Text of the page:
Vacant house fires in Seneca-Babcock neighborhood prompt search for arsonist


BUFFALO, N.Y. (WIVB) — It didn’t take long Thursday morning for Buffalo Fire investigators to conclude that two fires within a block of the Seneca-Babcock intersection were both set intentionally.

At about 3 a.m. Thursday, the alarm came in at 130 Imson Street near Seneca Street. That was just a few hours after firefighters doused a blaze right down the street at 61 Imson. That house was featured last October in a story by News 4’s Al Vaughters as one of the houses that was considered to be “on the fence” of whether it should be demolished or refurbished.

It’s had a new roof put on since then, according to Lou Petrucci, deputy commissioner of the city’s Department of Inspections and Permits.

“In 2017, someone came along, said they wanted to rehab it and we wanted to give them a chance. They secured permits to put a new roof and the electrical service and a bunch of other repairs as well, and then, unfortunately, the fire happened.”

The person who owned the home at 130 Imson was fined $1,500 last year in Buffalo Housing Court, but then sold it to a new owner, according to Petrucci.

“We gave them the opportunity to save it, hopefully one would be successful. My inspectors though, that went out there, said it looks like it might be a candidate for demolition as it stands right now.”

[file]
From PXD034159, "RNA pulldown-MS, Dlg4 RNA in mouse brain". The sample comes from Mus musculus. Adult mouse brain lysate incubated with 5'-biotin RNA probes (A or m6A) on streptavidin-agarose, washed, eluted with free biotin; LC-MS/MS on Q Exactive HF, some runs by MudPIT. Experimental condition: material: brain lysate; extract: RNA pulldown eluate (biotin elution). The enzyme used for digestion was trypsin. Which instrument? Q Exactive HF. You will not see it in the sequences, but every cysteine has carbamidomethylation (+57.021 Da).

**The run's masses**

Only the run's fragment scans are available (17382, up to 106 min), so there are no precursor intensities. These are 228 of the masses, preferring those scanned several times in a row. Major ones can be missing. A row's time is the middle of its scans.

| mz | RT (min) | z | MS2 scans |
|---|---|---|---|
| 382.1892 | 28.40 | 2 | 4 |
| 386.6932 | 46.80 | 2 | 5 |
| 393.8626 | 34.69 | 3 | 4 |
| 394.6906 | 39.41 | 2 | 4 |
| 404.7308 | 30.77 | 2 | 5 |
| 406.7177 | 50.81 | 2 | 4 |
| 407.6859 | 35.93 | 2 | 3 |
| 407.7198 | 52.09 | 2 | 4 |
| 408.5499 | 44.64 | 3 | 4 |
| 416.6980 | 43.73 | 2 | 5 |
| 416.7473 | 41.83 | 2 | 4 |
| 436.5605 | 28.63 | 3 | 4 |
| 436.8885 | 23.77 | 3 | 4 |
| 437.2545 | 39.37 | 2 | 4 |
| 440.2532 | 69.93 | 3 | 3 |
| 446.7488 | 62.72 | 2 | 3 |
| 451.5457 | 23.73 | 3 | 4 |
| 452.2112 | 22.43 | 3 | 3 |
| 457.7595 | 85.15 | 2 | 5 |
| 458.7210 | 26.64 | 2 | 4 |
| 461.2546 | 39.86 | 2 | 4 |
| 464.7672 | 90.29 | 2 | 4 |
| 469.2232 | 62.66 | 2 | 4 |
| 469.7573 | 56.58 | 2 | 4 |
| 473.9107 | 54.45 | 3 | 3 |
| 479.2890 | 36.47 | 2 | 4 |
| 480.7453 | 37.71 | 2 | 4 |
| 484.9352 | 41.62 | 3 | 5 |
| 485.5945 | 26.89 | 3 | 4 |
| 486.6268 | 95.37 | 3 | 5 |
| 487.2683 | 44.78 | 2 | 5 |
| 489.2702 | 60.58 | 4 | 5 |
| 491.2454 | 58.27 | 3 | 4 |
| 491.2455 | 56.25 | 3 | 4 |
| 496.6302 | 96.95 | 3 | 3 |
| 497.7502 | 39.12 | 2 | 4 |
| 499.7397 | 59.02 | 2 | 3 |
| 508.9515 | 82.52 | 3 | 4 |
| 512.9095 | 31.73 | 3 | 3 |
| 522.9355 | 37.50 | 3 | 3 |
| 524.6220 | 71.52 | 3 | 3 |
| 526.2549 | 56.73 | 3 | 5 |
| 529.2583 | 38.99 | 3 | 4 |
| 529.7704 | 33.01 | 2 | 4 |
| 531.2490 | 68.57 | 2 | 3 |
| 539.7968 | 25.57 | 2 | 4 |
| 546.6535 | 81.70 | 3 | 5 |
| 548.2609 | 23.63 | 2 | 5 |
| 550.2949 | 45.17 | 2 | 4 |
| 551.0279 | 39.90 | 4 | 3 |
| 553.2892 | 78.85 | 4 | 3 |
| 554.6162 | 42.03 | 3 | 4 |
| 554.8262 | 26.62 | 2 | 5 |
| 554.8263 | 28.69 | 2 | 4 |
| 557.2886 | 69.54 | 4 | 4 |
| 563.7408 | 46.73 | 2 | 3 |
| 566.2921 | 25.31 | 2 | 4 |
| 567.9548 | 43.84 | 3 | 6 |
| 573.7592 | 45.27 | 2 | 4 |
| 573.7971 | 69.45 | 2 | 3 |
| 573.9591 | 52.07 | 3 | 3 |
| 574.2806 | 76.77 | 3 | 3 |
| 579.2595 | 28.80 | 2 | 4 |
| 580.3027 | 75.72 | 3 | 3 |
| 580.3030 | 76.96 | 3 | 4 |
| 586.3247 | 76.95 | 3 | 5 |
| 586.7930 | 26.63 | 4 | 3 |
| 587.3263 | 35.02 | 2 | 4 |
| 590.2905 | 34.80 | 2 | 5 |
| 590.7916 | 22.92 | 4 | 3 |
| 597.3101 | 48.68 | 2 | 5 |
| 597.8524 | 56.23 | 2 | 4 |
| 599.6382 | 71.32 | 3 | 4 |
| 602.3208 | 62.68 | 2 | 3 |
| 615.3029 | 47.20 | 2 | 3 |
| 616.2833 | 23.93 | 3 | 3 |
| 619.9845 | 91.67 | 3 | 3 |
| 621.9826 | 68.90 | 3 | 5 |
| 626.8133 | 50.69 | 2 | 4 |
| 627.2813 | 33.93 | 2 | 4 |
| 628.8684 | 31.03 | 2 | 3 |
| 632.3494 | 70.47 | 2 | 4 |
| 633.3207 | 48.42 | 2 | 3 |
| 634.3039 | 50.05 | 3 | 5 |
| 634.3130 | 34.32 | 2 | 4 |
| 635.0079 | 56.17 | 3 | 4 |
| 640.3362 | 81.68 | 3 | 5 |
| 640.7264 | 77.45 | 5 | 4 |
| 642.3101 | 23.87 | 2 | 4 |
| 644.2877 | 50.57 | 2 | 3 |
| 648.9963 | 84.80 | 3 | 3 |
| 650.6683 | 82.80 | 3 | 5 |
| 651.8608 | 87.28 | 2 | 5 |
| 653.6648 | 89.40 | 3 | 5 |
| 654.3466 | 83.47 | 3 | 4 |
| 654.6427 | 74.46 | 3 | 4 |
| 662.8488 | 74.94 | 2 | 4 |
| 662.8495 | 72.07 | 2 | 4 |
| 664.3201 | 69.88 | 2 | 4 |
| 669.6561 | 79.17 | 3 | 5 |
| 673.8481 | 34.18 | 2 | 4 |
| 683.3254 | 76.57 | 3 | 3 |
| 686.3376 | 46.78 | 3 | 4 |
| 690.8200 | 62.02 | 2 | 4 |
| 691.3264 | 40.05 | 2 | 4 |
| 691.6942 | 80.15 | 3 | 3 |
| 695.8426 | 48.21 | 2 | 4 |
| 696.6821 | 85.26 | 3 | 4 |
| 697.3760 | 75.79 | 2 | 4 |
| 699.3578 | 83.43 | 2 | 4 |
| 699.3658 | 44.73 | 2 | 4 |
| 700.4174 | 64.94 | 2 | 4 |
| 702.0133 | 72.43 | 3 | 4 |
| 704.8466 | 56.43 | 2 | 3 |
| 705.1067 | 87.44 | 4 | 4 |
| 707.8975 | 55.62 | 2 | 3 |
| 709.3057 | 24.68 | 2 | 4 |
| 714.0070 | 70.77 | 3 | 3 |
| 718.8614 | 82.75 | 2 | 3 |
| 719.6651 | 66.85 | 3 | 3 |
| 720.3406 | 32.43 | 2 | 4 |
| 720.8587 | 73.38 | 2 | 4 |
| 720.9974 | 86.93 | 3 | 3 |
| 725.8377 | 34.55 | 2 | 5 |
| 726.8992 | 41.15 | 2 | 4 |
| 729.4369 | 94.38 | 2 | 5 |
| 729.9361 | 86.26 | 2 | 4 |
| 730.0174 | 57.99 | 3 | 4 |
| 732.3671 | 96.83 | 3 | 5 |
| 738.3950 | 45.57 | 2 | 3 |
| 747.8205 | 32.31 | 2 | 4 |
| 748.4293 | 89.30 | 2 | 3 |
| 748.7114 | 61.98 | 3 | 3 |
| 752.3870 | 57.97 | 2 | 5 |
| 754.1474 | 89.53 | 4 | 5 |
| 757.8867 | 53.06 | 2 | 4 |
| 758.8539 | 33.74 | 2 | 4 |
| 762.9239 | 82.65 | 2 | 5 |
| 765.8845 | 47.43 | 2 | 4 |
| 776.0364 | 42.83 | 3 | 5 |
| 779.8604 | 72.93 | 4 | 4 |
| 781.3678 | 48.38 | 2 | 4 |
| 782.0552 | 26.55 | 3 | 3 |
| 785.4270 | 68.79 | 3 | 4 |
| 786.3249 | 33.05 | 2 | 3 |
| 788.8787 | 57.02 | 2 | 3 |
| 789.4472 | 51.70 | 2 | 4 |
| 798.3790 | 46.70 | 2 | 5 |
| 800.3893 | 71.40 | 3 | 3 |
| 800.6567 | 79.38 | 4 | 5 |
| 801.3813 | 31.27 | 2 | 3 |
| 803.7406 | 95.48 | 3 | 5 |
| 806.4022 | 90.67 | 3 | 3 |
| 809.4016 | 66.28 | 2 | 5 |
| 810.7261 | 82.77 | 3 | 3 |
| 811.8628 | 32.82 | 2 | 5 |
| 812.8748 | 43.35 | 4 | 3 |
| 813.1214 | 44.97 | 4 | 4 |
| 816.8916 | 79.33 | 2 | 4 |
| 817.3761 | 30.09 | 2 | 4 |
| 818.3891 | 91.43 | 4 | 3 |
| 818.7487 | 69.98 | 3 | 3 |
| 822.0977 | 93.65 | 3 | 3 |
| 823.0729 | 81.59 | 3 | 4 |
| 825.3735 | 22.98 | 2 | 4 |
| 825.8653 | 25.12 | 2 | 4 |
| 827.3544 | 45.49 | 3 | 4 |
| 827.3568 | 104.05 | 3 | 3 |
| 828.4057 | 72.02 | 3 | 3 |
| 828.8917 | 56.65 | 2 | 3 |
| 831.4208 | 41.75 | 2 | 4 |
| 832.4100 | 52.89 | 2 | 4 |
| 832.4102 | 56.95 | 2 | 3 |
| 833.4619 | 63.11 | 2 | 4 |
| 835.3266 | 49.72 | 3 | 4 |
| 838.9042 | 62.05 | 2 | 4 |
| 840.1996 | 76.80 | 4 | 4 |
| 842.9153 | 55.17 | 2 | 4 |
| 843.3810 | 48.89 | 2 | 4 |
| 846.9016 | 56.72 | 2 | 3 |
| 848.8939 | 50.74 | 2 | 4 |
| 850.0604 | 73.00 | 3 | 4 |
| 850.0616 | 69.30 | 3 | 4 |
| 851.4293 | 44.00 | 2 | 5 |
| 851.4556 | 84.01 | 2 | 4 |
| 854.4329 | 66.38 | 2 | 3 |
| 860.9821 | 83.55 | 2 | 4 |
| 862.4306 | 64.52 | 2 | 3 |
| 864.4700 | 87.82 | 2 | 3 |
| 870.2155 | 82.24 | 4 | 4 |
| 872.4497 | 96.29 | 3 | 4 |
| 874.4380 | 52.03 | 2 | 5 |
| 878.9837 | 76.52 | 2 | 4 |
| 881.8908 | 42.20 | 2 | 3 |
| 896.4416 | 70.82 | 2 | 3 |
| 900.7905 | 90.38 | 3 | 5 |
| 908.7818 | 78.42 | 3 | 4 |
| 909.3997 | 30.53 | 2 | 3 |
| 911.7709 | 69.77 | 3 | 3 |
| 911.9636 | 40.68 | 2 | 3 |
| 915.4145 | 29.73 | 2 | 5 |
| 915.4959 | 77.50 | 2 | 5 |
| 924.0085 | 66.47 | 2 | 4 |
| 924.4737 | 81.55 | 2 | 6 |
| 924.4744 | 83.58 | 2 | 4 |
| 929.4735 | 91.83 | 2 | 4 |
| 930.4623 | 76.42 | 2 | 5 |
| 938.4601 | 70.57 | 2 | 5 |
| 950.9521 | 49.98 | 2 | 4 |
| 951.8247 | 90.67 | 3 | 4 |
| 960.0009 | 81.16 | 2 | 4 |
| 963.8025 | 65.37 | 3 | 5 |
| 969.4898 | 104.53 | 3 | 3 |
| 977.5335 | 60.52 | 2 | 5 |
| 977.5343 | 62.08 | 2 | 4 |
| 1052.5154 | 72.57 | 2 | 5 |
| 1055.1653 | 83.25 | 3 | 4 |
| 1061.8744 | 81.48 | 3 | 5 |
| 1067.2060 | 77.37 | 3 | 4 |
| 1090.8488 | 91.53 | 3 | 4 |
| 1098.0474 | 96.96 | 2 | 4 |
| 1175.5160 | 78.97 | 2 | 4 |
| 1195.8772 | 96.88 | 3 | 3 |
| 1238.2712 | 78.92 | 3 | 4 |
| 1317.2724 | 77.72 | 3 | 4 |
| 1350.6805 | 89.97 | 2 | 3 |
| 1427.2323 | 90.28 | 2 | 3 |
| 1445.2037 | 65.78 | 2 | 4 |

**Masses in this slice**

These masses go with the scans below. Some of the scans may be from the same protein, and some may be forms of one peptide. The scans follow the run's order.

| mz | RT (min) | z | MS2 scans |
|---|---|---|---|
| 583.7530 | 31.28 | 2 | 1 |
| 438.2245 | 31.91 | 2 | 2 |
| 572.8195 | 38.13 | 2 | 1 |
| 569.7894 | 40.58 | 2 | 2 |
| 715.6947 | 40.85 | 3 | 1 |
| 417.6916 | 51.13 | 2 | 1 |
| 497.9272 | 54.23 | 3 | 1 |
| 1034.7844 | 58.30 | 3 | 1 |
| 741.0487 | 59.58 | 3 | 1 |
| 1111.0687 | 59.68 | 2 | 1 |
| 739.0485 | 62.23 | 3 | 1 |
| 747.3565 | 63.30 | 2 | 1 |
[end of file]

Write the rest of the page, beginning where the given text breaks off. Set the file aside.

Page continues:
Mayor Byron Brown says, over the past decade, the City has demolished 7,000 vacant homes. “Now, I would say there are less than a hundred structures remaining that have to be demolished in the City of Buffalo and those are public and private structures.”

But the overnight fires in what vacant houses remain hit too close to home for some, like Racheal Girdlestone, a resident of the Seneca-Babcock neighborhood.

“I hope they can catch the person who’s setting these houses on fire because it’s scary,” Girdlestone said. “I mean we love it here, this is a big community, it’s scary for everybody here because you don’t know whose house is gonna be next.”

The city inspector, Petrucci concedes it’s often a difficult balance to achieve.

“You always want to balance that opportunity to save a property, keep it on the tax rolls, to provide hopefully quality housing for residents, versus the public safety aspect.”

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